Porcelain or ceramic veneers: a more expensive and time-consuming variety, porcelain veneers have many qualities that make the inconvenience worthwhile. In this case, the veneers will be constructed by specialist labs away from the dental surgery, and there may be a delay of a couple of weeks during this time.
Porcelain veneers may require some extra dental work to prepare teeth for the bonding procedure, but they have some significant benefits. They tend to reflect light in a more natural manner, mimicking the effect of tooth enamel; they are stronger and last longer than composite alternatives, and they resist staining more effectively.
Additional Options: No-Prep Veneers and Same-Day Veneers
No-prep veneers: the most widely used brands include LUMINEERS®, Vivaneers™, and DURAthin®. A no-prep veneer is much thinner than a traditional veneer and does not require any tooth preparation. This means that the enamel of your teeth will not be shaved off as they are designed to be placed directly on top of your natural teeth.
Same-day veneers: these restorations are designed to be prepared and placed on the same day. This is done thanks to CEREC (Chairside Economical Restoration of Esthetic Ceramics) technology, where veneers are custom made directly at the dentist’s office.
Both no-prep and same-day veneers might not be the right option for every patient. Your dentist will help you choose the right one for your individual needs.
What should i expect?
During the veneer installation process, patients can experience some pain as their dentist works on their teeth and reshapes them to accept the veneer. However, a skilled dentist can carry out this work sensitively and quickly, and use anaesthetics to ensure that pain is minimised. As noted above, patients can also expect a delay of a few weeks if they choose porcelain veneers.
After the procedure, it will be necessary to attend a follow-up appointment with your dentist to assess how the veneers have bedded in. The dentist will examine how the veneers have interacted with the patient's gums, and make any recommendations for gum or tooth cleaning going forward. But further invasive dental work should not be required.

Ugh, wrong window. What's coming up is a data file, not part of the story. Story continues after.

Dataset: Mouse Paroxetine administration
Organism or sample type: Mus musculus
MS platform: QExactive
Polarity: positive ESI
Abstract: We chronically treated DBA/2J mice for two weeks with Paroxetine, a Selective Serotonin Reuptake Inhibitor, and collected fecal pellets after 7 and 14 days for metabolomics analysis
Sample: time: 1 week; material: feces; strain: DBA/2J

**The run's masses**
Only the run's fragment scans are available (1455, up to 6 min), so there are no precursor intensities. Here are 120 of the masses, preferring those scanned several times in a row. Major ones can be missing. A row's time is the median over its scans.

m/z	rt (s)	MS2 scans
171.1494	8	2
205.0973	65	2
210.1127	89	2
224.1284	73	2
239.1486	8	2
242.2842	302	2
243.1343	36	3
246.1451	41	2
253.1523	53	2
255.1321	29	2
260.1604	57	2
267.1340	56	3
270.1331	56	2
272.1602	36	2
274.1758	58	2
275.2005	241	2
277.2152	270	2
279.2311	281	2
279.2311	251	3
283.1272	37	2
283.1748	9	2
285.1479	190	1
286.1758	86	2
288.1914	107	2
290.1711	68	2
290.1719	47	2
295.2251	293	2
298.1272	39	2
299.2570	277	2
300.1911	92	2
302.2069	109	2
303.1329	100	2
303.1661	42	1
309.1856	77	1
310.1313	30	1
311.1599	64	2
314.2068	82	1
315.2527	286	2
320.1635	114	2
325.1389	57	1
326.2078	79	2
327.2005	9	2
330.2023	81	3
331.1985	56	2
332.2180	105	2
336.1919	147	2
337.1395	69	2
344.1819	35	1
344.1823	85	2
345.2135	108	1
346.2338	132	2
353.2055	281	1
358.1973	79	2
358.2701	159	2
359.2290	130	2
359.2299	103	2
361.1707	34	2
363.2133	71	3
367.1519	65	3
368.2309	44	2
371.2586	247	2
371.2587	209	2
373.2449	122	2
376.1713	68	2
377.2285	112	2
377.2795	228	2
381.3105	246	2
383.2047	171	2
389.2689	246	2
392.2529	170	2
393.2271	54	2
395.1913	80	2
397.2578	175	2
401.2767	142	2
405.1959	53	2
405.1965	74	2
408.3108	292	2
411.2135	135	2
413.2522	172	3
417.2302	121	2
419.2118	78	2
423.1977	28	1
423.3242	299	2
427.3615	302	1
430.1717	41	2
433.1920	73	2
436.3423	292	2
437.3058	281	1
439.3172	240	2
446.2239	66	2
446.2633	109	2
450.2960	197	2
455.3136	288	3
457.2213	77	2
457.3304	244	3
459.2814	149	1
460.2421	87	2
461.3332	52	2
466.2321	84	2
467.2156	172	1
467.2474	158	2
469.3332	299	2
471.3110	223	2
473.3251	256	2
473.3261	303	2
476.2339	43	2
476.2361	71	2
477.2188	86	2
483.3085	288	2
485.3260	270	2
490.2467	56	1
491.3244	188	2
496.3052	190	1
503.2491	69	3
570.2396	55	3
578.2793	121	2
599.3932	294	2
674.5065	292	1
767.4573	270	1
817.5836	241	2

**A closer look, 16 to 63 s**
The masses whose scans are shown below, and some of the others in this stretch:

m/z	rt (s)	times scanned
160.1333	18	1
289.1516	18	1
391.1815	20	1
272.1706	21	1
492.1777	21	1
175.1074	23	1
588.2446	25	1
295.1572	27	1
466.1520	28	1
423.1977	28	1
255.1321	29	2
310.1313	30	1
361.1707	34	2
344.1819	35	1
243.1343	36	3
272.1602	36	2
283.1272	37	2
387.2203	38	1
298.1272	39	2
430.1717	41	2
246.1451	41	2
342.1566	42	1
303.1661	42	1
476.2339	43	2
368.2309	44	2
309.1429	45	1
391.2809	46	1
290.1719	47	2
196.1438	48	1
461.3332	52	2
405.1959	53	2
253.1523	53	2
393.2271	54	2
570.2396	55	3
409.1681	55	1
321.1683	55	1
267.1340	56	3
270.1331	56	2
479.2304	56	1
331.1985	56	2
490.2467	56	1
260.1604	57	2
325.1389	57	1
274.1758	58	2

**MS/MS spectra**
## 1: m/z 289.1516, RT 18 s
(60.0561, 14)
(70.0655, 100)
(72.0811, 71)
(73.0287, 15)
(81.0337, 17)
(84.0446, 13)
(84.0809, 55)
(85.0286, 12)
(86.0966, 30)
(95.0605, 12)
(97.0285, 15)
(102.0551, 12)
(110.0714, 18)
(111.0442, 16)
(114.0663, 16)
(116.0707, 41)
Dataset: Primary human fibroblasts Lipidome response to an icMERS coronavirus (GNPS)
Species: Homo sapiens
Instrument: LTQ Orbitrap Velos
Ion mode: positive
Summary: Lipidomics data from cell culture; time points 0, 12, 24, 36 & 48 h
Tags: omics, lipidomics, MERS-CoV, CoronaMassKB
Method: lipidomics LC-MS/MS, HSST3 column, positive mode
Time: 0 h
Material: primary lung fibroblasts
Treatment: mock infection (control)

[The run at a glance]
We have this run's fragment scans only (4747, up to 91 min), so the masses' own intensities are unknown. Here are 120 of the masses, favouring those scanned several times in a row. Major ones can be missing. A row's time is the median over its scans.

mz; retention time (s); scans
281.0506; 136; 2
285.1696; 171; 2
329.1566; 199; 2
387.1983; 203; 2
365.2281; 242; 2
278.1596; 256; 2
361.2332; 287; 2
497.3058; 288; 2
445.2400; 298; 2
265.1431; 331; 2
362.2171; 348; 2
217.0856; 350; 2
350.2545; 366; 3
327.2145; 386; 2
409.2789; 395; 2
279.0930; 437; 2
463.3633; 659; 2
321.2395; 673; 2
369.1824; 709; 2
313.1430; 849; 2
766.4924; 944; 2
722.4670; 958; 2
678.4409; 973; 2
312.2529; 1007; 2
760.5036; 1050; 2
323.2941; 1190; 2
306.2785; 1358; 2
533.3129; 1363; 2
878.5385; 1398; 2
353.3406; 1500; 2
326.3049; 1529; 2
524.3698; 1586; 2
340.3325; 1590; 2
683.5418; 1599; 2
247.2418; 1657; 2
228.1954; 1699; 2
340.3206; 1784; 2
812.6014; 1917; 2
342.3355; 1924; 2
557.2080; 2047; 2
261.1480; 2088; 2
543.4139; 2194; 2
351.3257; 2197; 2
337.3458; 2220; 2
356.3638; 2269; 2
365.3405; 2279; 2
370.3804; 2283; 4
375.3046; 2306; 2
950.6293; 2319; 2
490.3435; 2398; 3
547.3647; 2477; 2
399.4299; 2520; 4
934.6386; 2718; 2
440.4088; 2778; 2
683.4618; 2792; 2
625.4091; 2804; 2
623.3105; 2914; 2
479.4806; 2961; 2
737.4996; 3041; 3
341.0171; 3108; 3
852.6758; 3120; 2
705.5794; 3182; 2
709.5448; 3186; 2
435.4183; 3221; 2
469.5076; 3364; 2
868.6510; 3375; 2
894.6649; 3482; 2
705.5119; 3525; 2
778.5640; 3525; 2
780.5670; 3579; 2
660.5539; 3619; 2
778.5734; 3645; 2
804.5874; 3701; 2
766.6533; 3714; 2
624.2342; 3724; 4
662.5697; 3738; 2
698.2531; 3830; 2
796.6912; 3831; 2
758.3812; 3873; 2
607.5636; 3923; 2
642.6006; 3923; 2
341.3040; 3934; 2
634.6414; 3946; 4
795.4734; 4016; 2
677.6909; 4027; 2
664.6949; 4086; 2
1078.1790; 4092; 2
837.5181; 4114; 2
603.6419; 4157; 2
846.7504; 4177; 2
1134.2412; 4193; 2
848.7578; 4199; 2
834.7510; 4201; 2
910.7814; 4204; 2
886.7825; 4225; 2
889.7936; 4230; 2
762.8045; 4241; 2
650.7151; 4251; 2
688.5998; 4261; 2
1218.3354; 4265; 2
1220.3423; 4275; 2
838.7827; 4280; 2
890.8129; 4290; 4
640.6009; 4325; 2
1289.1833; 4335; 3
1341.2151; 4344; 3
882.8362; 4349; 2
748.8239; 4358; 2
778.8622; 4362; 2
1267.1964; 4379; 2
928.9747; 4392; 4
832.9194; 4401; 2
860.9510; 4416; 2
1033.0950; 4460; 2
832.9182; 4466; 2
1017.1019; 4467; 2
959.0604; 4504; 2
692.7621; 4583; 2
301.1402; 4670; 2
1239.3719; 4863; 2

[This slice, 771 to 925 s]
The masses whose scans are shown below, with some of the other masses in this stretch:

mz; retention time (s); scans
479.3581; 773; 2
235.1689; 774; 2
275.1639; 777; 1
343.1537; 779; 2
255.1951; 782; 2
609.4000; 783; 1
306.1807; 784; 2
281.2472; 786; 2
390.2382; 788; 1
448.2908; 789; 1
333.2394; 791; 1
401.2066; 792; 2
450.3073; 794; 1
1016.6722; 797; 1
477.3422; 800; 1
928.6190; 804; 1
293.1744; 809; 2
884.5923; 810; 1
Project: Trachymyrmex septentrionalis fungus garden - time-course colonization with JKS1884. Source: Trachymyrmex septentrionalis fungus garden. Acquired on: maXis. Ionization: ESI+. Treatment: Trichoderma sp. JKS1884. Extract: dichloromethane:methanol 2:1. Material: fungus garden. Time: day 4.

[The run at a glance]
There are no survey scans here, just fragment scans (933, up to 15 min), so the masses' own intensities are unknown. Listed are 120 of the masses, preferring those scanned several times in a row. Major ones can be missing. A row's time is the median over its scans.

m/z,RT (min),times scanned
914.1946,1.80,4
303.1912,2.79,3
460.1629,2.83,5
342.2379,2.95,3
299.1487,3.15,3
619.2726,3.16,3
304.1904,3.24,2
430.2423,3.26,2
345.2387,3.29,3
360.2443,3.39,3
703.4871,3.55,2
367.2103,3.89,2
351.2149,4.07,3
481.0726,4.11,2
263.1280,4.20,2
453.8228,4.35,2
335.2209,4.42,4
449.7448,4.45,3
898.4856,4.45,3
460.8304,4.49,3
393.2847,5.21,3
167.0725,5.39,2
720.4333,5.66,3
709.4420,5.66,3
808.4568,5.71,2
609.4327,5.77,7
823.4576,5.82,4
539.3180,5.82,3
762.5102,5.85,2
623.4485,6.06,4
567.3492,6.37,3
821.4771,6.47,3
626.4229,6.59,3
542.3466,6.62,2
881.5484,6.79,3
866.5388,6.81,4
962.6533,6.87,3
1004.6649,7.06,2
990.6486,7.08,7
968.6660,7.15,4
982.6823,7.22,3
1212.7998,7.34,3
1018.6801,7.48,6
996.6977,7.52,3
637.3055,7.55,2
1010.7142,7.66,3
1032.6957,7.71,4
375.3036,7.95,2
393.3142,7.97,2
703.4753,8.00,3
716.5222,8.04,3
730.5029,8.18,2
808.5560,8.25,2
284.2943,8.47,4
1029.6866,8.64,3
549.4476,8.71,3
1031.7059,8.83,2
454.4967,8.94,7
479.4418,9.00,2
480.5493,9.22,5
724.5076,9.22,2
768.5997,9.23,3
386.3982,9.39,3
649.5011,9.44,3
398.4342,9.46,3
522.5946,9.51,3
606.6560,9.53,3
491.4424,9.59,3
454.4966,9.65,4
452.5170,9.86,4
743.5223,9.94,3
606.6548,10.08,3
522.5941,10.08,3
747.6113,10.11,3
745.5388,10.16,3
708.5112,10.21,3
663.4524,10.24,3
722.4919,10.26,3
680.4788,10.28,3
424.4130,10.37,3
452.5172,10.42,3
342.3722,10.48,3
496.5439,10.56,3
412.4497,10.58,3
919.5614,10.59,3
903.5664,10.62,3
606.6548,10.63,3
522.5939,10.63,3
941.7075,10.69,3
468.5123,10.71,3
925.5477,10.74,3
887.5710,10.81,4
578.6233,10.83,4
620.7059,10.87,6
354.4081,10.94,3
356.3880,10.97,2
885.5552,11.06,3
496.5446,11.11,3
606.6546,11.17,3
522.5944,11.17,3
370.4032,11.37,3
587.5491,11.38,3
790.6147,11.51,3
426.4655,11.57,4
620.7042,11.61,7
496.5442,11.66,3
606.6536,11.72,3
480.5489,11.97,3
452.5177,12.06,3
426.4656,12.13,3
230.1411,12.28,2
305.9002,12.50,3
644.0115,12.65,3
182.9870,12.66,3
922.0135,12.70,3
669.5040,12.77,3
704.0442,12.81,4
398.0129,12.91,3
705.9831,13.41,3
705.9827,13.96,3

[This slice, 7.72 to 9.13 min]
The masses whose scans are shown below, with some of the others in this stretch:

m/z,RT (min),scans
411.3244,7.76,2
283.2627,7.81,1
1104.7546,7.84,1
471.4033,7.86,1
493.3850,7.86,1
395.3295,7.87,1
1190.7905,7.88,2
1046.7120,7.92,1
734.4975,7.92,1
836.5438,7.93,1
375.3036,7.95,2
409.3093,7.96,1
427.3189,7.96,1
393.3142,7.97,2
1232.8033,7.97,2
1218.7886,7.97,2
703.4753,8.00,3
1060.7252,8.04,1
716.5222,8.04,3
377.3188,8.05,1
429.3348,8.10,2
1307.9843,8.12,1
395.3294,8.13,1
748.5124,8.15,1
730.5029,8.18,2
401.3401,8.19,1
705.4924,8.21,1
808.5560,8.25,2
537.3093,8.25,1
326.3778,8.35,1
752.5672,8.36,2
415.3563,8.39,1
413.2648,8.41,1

Maintaining dental veneers is generally simple, but important. As with natural teeth, they need to be kept clean to ensure that their pristine appearance is retained for as long as possible. A non-abrasive toothpaste variety may be suggested to ensure that cleaning does not compromise the surface of the veneers. In some cases where patients grind their teeth, the dentist may also recommend a night-guard to protect the veneers as patients sleep.
Patients should also expect to make regular appointments with their dentist while their veneers are installed. To enjoy the maximum benefits of installing veneers, it is advisable to book hygienist sessions where specialists can apply non-abrasive polishes that are formulated specifically for veneers. Regular dental appointments can also flag up any concerns about the integrity of veneers, or secondary problems resulting from their installation such as tooth decay.
By and large, you can expect an instant improvement in the cosmetic appearance of your teeth and renewed confidence as a result. But plan it makes sense to keep maintenance and oral health in mind whenever veneers are put in place.